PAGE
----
American Ballet Theatre
Metropolitan Opera House
Kevin McKenzie, Artistic Director
Rachel S. Moore, Executive Director
Alexei Ratmansky, Artist in Residence
Victor Barbee, Associate Artistic Director
Susan Jaffe, Susan Jones, Irina Kolpakova,
Clinton Luckett, Nancy Raffa
Ormsby Wilkins, Music Director
Kelly Ryan, Director of Press and Public Relations
James Timm, Director of Marketing and Brand Management
Susan Morgan, Manager of Press and Online Media
Dr. Roberta E. Zlokower
June 21, 2012
(Read More ABT Reviews).
The Dream (2002): Choreography by Frederick Ashton, Staged by Anthony Dowell with Christopher Carr, Music by Felix Mendelssohn-Bartholdy, Arranged by John Lanchbery, Sets and costumes by David Walker, Lighting Design by John B. Read, Conductor: Ormsby Wilkins, Performed by Xiomara Reyes as Titania, Cory Stearns as Oberon, Herman Cornejo as Puck, Alexei Agoudine as Bottom, Maria Riccetto as Helena, Stella Abrera as Hermia, Sascha Radetsky as Demetrius, Jared Matthews as Lysander, and the Company as Rustics, Cobweb, Peaseblossom, Moth, Mustardseed, Changeling Boy, and Fairies, Chorus: The Young People’s Chorus of NYC, Directed by Francisco J. Nuñez.
Oberon and Titania are fighting for the changeling boy, so Oberon sends Puck for a magic flower, which will cause the sleeping person touched by the flower to fall in love with the first person he/she sees on awakening. But, Puck touches the wrong men and women with the magical flower, causing havoc to two couples, Lysander and Hermia, Helena and Demetrius, plus a donkey-headed rustic, called Bottom. It takes a fog to fix the matches. “The Dream” was premiered by ABT in May 2002, with Alessandra Ferri, Ethan Steifel, and Herman Cornejo. (ABT Notes).
Frederick Ashton’s The Dream, to Mendelssohn’s sumptuous score, is one of Ballet Theatre’s highlights, seen not enough. It’s half the length of Balanchine’s production, and infused with glistening enchantment. The action is focused on Puck’s magical rose, that sprinkles an effect of love at first sight upon awakening. But, it’s Puck, the danseur noble, that drives the energy, and tonight we were treated to the quintessential Puck, Herman Cornejo. Mr. Cornejo leaps in trompe l’oeil timing, first he’s left stage, then he’s right, then en air, then at the feet of Oberon, the muscular Cory Stearns. Mr. Cornejo doesn’t “dance” the role of Puck, he “becomes” Puck. His wild antics were so astounding that the audience was cacophonous. His dervish air-born spins, with leg out or folded, were superhuman, primal, animal-like. He’s Puck extraordinaire. Mr. Stearns, as Oberon, held balancing leg feats for endless moments, and his pas de deux with Xiomara Reyes, as Titania, was supremely physical and mature. The hormonal effects of summer were seemingly rampant, for this forest entrenched duo. Ms. Reyes was full of abandon, whimsy, and youthfulness. The Mendelssohn score, thanks to Ormsby Wilkins’ conducting, drove the mesmerizing momentum.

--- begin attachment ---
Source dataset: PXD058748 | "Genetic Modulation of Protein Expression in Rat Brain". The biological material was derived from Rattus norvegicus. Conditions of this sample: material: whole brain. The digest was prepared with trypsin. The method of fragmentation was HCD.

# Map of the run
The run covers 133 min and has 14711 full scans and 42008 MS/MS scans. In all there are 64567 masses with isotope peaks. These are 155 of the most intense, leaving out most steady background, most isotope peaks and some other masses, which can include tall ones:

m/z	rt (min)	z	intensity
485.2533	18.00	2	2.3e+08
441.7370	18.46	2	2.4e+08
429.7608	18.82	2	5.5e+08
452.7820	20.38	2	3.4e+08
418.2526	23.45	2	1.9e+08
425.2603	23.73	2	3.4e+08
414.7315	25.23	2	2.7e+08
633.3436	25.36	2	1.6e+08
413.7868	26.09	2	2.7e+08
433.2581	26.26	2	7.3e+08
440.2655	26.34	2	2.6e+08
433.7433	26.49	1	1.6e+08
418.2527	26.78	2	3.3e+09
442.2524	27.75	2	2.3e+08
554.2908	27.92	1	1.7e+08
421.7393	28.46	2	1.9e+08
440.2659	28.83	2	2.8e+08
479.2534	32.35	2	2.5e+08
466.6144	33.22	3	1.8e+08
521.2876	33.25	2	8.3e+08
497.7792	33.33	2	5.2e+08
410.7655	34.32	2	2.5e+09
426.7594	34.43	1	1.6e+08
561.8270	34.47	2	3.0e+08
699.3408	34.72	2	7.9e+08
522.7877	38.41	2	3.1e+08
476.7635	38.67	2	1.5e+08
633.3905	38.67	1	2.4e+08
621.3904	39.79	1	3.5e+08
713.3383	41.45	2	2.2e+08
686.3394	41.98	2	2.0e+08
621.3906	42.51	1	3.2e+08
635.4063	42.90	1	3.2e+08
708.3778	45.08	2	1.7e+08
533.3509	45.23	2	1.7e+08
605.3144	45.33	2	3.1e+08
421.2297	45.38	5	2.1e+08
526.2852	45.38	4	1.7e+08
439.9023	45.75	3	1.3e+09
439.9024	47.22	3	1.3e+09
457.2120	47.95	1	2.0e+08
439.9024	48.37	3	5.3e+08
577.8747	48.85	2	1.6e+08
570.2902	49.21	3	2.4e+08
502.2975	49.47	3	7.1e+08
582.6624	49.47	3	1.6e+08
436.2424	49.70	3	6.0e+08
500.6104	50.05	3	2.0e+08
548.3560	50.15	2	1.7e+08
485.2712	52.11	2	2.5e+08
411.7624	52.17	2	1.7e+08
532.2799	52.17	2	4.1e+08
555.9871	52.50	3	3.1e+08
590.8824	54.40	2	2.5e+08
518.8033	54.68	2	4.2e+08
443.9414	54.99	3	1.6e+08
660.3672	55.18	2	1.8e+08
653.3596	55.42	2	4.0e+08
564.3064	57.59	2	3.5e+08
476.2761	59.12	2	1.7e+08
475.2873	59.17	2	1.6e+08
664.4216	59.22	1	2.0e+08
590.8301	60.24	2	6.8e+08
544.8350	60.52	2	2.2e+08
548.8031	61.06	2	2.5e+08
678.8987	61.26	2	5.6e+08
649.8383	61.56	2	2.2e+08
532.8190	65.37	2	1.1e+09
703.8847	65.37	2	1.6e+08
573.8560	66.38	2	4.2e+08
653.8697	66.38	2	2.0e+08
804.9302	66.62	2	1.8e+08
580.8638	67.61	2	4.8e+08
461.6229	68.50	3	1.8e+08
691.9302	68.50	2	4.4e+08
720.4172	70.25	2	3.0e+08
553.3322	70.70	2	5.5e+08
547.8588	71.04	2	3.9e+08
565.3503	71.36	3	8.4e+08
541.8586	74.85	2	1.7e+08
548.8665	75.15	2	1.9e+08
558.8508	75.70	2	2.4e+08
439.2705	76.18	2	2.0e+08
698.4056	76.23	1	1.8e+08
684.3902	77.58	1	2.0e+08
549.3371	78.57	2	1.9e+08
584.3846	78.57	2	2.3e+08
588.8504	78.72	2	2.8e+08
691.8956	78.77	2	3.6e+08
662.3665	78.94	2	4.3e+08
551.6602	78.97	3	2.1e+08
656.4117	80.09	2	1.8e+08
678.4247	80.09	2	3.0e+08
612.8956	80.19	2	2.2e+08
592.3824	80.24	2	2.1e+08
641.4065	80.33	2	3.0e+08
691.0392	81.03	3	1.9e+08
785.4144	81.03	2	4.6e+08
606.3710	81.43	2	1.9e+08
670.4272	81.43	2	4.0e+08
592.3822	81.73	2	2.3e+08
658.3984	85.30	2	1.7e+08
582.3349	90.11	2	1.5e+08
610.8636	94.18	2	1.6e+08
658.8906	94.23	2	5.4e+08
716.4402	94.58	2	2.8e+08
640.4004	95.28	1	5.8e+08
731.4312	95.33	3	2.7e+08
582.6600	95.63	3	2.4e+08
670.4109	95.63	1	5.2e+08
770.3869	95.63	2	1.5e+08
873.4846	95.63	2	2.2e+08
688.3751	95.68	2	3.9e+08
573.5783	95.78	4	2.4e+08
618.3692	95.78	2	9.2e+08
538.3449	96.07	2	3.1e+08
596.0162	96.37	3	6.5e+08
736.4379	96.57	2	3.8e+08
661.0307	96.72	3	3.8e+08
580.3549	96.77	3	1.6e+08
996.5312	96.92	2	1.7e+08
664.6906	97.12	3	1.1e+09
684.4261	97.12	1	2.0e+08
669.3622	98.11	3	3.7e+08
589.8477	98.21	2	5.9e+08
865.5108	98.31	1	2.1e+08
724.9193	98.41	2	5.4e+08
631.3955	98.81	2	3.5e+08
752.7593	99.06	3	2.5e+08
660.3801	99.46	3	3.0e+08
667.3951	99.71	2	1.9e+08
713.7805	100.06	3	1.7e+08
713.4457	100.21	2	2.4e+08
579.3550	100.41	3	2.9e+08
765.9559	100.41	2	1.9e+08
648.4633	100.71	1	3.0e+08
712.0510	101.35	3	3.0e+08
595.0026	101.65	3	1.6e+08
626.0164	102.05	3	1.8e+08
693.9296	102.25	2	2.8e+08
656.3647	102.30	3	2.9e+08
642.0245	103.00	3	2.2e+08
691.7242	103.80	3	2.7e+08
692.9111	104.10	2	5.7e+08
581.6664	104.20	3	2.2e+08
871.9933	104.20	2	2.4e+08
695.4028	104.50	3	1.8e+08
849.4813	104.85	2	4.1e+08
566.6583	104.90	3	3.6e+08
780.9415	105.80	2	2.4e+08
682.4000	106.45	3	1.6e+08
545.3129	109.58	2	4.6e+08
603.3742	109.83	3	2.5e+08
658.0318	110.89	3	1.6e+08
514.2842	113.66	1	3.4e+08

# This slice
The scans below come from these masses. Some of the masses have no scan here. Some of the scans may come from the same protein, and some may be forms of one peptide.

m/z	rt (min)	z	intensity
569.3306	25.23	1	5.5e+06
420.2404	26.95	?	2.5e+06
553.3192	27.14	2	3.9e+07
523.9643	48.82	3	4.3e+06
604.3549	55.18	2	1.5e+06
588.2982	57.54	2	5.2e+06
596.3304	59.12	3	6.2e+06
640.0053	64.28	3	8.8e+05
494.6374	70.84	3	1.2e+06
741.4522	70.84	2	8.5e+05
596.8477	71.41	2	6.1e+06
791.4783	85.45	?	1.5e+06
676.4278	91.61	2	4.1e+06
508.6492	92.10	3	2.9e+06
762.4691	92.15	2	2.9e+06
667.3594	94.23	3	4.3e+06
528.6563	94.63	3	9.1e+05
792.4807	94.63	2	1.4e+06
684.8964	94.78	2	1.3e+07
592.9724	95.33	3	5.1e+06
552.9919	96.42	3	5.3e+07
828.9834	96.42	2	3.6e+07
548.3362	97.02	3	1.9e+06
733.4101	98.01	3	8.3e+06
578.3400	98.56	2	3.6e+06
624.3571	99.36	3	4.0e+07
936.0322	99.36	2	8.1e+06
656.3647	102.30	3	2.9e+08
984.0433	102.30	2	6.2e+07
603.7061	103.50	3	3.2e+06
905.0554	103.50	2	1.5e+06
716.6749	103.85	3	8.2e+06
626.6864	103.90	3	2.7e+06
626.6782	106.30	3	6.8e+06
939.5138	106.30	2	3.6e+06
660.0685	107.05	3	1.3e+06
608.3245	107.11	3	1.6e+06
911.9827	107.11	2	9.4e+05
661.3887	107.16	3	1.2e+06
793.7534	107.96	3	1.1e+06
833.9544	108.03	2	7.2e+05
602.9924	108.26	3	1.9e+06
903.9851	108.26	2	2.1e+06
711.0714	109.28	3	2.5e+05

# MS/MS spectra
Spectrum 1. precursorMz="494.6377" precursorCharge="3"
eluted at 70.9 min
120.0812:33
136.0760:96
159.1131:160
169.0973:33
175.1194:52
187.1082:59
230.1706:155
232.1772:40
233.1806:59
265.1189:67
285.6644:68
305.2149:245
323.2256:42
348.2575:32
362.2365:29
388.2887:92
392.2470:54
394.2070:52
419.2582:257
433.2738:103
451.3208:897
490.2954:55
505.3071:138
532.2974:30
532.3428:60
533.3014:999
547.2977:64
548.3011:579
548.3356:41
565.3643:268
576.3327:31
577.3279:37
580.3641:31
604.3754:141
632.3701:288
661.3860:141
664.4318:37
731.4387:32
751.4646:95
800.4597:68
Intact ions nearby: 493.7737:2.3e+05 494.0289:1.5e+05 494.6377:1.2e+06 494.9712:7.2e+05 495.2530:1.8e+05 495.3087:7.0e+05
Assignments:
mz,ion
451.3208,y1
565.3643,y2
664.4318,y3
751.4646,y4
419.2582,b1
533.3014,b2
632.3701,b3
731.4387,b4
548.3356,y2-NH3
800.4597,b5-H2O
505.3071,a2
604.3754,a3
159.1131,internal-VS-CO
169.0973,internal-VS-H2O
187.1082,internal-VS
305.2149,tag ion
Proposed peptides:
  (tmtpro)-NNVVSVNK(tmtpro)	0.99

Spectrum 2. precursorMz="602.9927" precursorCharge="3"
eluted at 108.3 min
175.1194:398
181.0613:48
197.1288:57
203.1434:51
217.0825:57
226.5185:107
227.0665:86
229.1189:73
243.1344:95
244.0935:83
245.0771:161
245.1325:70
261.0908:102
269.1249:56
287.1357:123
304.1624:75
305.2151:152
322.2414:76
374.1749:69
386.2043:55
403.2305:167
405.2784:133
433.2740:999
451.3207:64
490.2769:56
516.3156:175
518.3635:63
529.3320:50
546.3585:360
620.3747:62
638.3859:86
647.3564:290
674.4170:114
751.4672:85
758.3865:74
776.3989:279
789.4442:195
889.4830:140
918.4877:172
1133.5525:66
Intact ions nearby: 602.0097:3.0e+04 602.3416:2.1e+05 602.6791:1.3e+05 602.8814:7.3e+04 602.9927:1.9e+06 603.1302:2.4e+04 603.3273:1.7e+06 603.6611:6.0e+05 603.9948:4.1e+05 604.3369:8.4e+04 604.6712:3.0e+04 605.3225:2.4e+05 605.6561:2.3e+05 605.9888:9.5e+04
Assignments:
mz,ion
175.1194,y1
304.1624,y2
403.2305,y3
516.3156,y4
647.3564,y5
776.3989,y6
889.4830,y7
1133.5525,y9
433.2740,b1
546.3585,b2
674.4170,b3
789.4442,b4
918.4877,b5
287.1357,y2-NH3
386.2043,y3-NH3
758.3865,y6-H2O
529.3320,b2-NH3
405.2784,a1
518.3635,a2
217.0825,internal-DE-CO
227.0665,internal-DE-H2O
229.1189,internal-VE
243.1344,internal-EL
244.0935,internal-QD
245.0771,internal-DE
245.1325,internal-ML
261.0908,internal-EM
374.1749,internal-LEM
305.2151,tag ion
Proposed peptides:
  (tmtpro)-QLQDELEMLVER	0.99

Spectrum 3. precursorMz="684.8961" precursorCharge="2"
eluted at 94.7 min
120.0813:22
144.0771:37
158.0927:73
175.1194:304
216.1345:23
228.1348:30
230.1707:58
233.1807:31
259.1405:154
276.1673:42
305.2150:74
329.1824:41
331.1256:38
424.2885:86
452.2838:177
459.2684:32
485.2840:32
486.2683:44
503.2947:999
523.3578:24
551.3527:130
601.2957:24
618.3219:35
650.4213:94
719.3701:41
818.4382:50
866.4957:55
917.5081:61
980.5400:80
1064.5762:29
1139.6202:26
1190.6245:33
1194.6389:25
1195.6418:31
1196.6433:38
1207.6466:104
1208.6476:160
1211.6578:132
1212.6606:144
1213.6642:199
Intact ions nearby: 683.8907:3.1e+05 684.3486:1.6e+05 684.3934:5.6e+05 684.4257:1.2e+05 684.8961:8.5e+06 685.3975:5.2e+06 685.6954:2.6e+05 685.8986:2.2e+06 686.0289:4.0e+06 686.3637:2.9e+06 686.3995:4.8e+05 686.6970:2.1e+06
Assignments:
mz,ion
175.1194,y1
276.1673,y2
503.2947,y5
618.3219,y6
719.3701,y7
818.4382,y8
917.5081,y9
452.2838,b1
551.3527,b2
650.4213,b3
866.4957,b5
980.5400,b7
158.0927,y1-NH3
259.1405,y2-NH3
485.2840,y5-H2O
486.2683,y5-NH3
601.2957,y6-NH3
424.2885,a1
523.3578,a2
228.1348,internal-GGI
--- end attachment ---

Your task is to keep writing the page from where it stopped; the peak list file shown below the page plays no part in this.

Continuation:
As Bottom, the quasi-donkey caught in accidental romance, Alexei Agoudine frolicked in the perfumy warmth of joy. Maria Riccetto, Stella Abrera, Sascha Radetsky, and Jared Matthews were, respectively, Helena, Hermia, Demetrius, and Lysander, the two couples that become mixed and re-matched, as the magical rose makes mayhem. The Fairy Dance, with the female Corps donning wings, all lit by the moon and fireflies, was exotic and otherworldly, especially with the help of The Young People’s Chorus of New York City. With the ingénue vocals of the Chorus, mixed with swirling orchestrations, the stage was spellbinding and surreal.
Firebird (2012): Choreography by Alexei Ratmansky, Music by Igor Stravinsky (“L’Oiseau de Feu”), Scenery by Simon Pastukh, Costumes by Galina Solovyeva, Costume Consultant: Holly Hynes, Lighting by Brad Fields, Projections designed by Wendell Harrington, Conductor: Charles Barker, Performed by Natalia Osipova as Firebird, Marcelo Gomes as Ivan, Simone Messmer as Maiden, David Hallberg as Kaschei, and the Company as Firebirds, Maidens, and Men.
On second viewing of Ratmansky’s new Firebird, this time with Natalia Osipova as Firebird, Marcelo Gomes as Ivan, Simone Messmer as the Maiden, and David Hallberg as Kaschei, I anticipated new results in the experience, as this was the premiere cast. Yet, even though Mr. Hallberg was a gripping and glorious Kaschei, in black cloak and green fingers, green woven fabric in his hair, hovering over the green silky maidens, whose torn fabric motif makes them seem ravished and ravaged, the central themes seemed wrong. I soon longed for Balanchine’s version, with the Firebird the gorgeous central character, rather than a male figure who lords over and pillages these mindless maidens. Ms. Osipova’s Firebird was, it must be noted, as gripping as was Kaschei, and her en air flight was wondrous, but she lacked the aggressive power of Ms. Copeland’s Firebird, from the previous viewing. Mr. Hallberg was more compelling as Kaschei than had been Roman Zhurbin, from the other viewing, but even Mr. Hallberg couldn’t erase the disturbing images of vaudevillian maidens prancing in emerald green costume clusters. Ms. Messmer was more vulnerable and nuanced as the lead Maiden, than had been Maria Riccetto, but her diva dance, once again, added foolishness to a classic story. Mr. Gomes’ Ivan, as expected, was refined and respectable, in the midst of the melee. Kudos to Charles Barker for his dynamic conducting of the full-length Stravinsky score.
Herman Cornejo in "The Dream"
Courtesy of Rosalie O'Connor
Xiomara Reyes and Cory Stearns
in "The Dream"
Courtesy of Rosalie O'Connor
Natalia Osipova and Marcelo Gomes
Courtesy of Rosalie O'Connor